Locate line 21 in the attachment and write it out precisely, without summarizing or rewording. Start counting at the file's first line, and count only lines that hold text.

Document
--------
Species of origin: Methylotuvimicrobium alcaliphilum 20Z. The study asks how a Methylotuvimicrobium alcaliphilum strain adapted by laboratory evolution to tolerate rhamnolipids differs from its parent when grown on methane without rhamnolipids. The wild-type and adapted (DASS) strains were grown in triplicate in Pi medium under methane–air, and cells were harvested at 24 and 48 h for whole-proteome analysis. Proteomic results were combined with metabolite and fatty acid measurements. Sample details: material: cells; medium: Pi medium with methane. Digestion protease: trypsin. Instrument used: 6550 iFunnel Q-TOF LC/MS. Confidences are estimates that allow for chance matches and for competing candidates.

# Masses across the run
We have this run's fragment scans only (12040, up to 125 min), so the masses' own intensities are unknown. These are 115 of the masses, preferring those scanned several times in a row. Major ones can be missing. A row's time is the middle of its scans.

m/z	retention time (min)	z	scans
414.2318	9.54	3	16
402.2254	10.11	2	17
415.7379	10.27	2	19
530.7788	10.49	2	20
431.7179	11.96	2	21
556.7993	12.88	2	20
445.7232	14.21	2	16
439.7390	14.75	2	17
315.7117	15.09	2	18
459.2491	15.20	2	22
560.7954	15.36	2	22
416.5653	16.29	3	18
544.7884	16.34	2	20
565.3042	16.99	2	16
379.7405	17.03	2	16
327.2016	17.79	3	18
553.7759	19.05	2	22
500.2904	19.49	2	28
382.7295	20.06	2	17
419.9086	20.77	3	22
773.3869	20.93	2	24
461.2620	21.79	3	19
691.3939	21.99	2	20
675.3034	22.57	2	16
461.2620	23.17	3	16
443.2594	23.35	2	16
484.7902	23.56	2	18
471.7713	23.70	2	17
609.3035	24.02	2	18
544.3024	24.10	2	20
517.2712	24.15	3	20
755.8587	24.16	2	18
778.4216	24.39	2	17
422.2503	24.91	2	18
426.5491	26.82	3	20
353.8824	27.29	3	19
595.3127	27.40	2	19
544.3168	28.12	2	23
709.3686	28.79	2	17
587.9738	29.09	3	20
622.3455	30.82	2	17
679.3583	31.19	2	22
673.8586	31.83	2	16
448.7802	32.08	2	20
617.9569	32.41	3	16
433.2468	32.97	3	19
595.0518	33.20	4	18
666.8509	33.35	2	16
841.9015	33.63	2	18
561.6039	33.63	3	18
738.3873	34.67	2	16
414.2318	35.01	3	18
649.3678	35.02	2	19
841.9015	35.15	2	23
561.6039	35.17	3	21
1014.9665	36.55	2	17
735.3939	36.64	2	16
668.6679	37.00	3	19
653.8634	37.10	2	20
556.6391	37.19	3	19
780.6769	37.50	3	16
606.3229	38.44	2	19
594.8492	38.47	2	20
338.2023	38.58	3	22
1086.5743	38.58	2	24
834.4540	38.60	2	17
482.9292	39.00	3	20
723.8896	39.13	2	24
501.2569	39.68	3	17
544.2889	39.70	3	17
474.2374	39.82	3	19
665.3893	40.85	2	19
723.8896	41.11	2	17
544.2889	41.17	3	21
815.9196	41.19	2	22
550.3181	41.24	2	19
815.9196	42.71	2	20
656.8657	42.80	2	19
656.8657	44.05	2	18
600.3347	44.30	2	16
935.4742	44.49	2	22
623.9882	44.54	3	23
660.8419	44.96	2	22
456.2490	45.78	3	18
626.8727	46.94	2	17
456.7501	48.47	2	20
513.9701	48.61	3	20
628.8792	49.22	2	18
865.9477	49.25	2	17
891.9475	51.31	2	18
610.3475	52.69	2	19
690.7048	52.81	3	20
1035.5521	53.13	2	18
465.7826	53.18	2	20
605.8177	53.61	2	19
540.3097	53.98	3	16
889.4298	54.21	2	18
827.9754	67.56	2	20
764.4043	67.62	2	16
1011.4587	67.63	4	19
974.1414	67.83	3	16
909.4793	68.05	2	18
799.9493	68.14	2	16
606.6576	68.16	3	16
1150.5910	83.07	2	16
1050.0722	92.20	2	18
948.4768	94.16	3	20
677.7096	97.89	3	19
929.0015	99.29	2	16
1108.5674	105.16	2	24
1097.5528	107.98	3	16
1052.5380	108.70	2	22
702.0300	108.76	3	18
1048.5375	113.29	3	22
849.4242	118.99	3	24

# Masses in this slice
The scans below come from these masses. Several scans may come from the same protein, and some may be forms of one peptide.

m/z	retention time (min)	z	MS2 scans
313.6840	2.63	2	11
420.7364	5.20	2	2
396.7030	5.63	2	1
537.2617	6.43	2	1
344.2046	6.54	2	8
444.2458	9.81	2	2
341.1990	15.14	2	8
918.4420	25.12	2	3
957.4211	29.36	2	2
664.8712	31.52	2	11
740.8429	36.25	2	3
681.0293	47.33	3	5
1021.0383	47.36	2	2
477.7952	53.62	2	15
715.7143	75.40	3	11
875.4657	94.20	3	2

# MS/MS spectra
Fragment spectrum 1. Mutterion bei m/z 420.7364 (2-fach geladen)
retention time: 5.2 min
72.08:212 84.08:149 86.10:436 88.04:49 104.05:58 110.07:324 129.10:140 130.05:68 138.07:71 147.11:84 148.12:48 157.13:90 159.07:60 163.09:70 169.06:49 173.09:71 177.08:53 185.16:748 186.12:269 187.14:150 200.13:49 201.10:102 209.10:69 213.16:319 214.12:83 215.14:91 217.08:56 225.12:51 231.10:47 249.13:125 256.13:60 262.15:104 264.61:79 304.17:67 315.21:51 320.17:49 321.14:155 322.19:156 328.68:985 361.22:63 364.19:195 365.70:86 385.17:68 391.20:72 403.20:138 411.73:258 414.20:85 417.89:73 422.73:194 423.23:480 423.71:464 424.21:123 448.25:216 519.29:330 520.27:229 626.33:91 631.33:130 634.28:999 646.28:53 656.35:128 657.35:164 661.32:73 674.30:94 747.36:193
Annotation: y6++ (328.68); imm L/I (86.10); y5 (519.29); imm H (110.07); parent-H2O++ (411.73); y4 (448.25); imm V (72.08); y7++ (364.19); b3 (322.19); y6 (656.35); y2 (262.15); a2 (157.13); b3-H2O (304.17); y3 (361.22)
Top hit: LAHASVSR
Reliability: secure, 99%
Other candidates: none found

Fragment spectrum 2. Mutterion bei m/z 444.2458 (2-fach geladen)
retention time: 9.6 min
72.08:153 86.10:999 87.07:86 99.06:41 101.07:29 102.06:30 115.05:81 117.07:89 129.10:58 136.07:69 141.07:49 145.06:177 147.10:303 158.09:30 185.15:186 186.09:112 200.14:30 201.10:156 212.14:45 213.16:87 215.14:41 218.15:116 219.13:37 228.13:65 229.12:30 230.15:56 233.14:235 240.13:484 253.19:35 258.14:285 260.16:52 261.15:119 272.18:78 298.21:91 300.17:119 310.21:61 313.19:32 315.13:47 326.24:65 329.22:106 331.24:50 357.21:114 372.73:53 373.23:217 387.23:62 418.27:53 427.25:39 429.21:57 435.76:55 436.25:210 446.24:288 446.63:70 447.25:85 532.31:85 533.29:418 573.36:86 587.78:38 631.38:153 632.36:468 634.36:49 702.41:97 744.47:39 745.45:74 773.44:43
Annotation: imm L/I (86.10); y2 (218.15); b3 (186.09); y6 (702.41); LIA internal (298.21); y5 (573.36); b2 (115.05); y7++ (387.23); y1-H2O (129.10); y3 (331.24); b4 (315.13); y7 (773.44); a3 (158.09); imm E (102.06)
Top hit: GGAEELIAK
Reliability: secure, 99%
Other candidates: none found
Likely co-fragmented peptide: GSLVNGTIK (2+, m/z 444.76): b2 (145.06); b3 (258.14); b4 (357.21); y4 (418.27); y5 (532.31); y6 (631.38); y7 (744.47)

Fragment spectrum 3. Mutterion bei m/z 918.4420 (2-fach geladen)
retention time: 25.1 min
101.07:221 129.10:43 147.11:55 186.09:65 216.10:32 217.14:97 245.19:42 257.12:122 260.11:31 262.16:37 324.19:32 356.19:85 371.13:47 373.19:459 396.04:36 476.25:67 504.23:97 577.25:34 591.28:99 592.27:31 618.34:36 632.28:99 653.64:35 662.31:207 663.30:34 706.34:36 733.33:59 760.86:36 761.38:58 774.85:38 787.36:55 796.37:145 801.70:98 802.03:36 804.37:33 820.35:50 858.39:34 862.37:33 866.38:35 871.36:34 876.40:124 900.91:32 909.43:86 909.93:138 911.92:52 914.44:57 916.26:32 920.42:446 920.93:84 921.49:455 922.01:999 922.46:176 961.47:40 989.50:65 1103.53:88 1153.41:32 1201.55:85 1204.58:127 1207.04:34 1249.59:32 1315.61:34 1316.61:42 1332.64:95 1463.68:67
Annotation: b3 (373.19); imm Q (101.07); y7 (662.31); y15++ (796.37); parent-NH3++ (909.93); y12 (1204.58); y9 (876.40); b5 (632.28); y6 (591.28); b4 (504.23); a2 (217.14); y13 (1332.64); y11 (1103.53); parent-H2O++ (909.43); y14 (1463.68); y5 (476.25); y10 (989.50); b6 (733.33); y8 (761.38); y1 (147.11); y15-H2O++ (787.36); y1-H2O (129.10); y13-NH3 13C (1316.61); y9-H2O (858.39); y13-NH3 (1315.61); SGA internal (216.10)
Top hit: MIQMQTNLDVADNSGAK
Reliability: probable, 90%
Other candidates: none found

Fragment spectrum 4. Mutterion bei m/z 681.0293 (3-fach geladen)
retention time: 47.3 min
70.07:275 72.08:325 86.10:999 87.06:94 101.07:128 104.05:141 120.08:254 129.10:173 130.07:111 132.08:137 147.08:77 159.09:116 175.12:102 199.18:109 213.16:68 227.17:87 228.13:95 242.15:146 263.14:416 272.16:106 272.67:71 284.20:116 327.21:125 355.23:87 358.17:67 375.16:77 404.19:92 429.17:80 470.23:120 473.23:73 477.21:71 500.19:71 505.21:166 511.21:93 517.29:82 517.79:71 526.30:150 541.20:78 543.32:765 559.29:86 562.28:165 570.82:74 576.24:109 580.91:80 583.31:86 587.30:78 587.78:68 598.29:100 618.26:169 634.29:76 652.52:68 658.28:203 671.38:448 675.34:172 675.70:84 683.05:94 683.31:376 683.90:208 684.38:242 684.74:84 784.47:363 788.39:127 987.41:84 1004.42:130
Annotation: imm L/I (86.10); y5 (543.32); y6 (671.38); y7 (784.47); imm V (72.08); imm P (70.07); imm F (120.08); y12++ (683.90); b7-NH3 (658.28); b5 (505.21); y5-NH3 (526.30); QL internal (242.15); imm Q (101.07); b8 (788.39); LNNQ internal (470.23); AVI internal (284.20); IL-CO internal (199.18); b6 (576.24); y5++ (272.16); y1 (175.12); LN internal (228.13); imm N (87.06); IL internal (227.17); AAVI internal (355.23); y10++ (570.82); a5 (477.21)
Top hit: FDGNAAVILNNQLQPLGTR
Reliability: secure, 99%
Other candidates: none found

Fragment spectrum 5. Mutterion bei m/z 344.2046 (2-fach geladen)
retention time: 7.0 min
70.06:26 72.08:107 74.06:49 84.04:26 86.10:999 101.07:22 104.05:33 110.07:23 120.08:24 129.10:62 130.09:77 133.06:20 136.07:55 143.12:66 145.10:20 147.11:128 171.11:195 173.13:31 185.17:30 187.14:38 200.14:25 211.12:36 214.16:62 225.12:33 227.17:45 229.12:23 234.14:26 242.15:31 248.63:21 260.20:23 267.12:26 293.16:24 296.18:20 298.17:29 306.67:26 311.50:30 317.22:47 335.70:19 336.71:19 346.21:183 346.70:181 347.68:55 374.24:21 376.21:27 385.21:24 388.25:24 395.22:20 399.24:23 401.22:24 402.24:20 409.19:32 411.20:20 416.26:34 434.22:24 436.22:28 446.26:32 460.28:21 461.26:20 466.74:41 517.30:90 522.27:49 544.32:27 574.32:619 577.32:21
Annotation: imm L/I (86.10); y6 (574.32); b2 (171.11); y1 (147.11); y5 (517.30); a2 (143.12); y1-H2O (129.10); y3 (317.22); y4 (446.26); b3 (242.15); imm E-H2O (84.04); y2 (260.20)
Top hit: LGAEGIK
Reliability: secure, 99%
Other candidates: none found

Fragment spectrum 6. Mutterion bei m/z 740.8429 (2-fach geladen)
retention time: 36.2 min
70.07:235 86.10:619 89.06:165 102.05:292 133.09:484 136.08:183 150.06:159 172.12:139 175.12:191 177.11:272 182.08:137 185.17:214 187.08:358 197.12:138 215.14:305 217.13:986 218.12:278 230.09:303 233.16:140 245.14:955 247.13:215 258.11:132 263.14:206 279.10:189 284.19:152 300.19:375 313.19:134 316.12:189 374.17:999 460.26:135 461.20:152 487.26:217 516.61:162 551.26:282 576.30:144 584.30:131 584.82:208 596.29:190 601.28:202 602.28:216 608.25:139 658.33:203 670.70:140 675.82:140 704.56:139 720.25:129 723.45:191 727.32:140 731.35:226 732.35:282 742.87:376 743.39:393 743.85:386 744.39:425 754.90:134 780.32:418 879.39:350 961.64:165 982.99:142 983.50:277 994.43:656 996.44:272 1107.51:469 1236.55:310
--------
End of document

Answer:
553.7759	19.05	2	22